Mummification was a process that was used on bodies after they were dead. (To learn more about mummification scroll down to RELIGION/AFTERLIFE.) Mummification led to advancements in anatomy. Other ancient civilizations learned from the Egyptians about organs and the increased knowledge of medicines. The functions of organs were also discovered by the mummification process. Their discoveries on organs were acurate except they had the brain's function and the heart's function reversed. Egyptians preformed the earliest known surgeries.
Papyrus discussed above in LIFE IN ANCIENT EGYPT was also a great advancement for this time.
The worlds earliest known glass was used for small beads and jewelry by the ancient egyptians.
The worlds earliest known glass was used for jewelry
The worlds earliest known glass was used for jewelry
knowledge of organ functions was an important advancement
knowledge of organ functions was an important advancement


The religion practiced by Egyptians was a polytheistic one, which means they worshiped more than one god. The Egyptians saw the actions of the gods behind all the elements and forces of nature. The Egyptians had as many as 2,000 gods and goddesses.
Egyptian gods and goddesses
Egyptian gods and goddesses

Horus, the sky god, had the head of a hawk, and body of a human. They considered animals such as the bull, the cat, and the crocodile to be holy. Temples were considered dwelling places for the gods. The purpose of the temple was to be a center in which men had communication with the gods. As the priests became more powerful, tombs became a part of great temples.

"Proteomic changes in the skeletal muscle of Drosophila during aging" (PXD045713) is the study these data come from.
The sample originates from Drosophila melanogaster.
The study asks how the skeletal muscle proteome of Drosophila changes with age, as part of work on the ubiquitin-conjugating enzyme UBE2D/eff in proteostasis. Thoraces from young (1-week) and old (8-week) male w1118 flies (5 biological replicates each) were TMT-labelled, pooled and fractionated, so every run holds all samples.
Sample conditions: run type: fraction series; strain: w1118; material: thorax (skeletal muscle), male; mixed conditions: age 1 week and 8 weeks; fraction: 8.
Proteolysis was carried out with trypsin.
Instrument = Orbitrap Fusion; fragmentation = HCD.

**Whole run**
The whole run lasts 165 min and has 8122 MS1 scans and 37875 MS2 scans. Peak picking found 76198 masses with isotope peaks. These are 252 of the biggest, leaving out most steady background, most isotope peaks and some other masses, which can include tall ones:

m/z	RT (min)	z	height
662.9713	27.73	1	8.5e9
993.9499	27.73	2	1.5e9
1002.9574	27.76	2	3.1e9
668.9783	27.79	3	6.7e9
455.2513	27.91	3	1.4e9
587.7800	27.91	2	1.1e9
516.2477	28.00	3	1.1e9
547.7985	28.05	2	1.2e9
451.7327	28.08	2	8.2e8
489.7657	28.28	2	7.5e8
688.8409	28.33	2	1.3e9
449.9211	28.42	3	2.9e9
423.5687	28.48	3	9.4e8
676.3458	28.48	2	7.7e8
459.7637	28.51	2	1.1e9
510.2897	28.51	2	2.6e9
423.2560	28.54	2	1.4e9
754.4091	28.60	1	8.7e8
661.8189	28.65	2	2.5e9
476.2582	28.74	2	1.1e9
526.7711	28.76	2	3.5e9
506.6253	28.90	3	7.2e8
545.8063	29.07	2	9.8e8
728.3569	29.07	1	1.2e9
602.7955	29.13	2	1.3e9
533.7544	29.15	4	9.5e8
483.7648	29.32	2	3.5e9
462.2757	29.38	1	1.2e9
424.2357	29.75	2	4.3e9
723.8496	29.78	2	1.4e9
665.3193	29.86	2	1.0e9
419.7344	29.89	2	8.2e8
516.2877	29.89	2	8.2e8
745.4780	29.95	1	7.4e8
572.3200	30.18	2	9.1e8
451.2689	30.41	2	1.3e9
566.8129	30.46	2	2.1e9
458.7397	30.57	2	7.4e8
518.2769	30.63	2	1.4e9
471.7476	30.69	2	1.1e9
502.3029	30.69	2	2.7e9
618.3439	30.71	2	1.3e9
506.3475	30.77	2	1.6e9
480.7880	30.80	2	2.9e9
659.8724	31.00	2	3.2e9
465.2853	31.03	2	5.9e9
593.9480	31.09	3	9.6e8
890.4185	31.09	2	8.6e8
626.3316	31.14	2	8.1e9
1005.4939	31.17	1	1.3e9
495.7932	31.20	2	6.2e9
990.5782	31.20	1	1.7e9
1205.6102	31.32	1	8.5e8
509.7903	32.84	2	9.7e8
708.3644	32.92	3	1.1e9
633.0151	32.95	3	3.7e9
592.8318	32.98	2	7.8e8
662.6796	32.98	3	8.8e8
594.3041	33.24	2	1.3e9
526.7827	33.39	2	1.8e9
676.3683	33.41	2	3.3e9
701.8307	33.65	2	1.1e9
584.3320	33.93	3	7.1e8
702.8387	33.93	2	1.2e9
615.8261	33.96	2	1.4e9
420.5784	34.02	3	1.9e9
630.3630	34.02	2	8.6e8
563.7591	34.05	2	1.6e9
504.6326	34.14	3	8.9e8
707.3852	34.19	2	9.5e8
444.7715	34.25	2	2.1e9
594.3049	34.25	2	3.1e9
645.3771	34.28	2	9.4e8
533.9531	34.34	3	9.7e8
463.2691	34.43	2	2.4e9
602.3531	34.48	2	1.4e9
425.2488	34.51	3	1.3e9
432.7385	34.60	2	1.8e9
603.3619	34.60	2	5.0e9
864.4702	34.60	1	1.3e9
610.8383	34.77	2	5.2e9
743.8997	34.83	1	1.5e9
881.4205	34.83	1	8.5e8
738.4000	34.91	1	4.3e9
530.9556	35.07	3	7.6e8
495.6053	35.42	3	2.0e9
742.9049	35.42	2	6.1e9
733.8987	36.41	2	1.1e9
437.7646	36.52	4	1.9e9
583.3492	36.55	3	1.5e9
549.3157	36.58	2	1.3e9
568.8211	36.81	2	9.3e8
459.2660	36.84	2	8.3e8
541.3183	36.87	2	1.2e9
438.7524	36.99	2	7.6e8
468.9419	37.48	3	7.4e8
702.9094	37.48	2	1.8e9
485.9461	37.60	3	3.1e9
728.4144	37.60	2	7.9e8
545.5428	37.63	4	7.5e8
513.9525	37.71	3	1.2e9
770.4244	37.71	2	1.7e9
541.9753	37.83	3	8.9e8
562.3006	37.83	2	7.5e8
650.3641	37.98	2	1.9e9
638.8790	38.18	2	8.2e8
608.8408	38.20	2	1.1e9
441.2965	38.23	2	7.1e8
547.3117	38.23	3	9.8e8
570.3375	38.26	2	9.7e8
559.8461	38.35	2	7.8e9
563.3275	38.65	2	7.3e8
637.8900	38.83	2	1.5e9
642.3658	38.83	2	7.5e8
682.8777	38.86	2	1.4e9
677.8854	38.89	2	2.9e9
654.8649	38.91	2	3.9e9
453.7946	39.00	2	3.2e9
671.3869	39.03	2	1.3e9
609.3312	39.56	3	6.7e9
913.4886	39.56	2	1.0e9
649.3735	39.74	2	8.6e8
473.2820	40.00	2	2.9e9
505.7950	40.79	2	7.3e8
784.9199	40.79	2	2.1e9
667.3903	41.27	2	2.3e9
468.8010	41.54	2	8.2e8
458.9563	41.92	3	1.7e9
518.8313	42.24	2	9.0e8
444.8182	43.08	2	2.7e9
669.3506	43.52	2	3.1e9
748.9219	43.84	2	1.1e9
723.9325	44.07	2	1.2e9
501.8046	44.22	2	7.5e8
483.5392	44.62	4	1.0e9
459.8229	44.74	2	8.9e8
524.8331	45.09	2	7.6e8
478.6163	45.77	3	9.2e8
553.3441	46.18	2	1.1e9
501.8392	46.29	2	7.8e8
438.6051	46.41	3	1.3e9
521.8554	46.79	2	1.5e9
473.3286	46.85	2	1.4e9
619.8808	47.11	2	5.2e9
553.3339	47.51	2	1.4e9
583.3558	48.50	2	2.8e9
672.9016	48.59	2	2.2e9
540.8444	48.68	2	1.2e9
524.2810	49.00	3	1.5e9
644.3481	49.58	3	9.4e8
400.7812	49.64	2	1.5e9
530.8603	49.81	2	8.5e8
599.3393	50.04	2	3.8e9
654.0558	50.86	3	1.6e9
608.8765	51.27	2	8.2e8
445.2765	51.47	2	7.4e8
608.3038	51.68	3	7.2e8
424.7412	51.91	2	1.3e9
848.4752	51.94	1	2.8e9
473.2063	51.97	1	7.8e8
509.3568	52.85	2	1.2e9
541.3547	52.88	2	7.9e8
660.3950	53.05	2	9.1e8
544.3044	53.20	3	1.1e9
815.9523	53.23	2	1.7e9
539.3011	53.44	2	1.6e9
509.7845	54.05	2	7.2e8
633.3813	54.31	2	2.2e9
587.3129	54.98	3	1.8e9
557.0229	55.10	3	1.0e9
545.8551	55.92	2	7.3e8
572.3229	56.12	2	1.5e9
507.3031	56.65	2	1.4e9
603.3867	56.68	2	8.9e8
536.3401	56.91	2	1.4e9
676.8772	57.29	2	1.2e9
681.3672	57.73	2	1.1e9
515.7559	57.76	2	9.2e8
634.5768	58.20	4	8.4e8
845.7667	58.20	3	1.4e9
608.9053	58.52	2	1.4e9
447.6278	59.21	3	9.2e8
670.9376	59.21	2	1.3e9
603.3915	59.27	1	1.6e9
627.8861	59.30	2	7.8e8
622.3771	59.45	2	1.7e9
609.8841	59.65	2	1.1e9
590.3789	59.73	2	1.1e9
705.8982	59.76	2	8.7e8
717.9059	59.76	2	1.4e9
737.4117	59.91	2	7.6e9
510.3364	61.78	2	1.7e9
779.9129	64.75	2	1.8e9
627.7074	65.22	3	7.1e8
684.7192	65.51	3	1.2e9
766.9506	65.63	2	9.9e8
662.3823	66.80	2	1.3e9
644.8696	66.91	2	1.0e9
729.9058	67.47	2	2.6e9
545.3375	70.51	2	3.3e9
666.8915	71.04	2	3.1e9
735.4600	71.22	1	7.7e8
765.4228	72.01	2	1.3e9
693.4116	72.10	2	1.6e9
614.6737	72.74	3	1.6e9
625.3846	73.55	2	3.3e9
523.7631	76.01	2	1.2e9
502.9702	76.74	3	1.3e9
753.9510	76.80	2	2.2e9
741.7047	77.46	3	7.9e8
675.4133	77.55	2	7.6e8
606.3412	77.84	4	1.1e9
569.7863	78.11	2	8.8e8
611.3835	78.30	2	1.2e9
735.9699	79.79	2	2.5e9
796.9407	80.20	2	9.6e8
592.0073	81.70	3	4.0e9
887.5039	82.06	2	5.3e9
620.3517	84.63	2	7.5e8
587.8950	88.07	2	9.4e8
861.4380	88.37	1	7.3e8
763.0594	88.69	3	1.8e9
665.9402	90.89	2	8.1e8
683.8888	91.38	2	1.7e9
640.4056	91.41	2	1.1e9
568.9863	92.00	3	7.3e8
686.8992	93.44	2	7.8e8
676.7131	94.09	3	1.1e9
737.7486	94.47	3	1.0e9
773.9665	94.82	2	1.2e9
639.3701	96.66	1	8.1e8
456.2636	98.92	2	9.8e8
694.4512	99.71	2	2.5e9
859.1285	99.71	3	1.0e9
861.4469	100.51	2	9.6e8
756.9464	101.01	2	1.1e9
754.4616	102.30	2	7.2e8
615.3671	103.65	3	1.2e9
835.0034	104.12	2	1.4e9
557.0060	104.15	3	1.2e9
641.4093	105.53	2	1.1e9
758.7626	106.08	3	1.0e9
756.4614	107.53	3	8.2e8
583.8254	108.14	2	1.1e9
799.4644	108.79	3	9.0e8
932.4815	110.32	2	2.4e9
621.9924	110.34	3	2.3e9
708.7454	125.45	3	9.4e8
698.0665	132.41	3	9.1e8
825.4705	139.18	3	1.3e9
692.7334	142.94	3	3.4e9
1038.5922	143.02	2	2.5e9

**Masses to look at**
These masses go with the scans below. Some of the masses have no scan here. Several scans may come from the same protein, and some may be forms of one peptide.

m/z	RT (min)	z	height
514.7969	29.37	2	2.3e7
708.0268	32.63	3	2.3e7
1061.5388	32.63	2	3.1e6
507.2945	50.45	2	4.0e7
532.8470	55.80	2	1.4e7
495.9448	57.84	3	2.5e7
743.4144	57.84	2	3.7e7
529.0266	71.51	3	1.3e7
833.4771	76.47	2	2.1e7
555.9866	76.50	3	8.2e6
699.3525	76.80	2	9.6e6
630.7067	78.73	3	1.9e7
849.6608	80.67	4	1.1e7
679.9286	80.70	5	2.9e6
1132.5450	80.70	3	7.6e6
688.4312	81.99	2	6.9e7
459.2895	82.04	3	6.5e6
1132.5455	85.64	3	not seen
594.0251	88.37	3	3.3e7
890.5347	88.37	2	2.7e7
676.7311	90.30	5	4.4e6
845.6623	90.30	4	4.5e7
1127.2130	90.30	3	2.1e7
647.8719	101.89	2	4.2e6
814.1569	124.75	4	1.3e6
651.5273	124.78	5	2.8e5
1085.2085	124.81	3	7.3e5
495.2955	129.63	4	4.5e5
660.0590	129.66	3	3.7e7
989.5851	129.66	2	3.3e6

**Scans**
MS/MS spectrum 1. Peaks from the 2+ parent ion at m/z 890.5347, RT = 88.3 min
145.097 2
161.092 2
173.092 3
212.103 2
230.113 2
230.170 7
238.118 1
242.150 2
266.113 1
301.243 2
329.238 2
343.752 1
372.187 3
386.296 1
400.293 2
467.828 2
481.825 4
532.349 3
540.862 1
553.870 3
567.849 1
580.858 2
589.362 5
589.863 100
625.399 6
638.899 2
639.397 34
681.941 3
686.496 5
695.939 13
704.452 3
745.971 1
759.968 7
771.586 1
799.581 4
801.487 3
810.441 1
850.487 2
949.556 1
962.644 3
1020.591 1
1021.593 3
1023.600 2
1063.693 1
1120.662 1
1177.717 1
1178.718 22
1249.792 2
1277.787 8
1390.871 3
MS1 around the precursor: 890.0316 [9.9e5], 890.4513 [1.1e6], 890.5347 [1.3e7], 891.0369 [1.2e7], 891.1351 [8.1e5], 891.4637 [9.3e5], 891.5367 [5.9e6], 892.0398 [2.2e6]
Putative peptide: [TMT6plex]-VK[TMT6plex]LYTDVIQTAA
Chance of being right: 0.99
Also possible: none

The priest duty was to care for the gods and atte​nd to their needs. The priest had many duties such as funeral rites, teaching school, supervising the artists and works, and advising people on problems.
Ancient Egyptians strongly believed in afterlife. The ancient Egyptian god of the underworld is Osiris.
The "ka" is a spiritual entity, an aspect of the individual, believed to live within the body during life and to survive it after death.
Offerings of food, drink, and other worldly goods were left for the
"ka" to use in the afterlife. Small mummy shaped statues made from clay limestone, faience, and painted wood were inscribed with offering prayers and placed inside coffins.
The "ba" was another aspect of the soul. The "ba" was how an individual acted or one's personality. The "ba" was represented as a bird with a human head.
Pyramids-LEARN MORE!

external image 100_ba_bird_over_mummy.jpg

Mummification was the process used on bodies after they were deceased to preserve them. The specific steps as to how mummies were made include:
1. First the undertakers cut the body open
2. They took out the lungs, liver, stomach, and intestines. The heart was left in the body. The organs they removed are placed in canopic jars which were later buried with the mummified body.
3. Next, the body was packed in natron which is like salt. This dried out the body and made it weigh significantly less than it did before because all the fluids were out after a few weeks. In addition, after being dried in natron the skin became harder and tighter.
4. The undertakers then tore fine white cloth into thin strips
5. They wrapped the strips around the entire body covering the cadaver from head to toe.
6. After the mummy was wrapped, the undertakers covered it with sticky sap from trees.
7. The sap dried and the mummy is as hard as a statue.
8. At last, it was time for the funeral. The mummy was put into a fancy, decorated coffin. This coffin was placed into another decorated coffin that resembeled the person who died.
Mural of Egyptian Mummy Preparation
Mural of Egyptian Mummy Preparation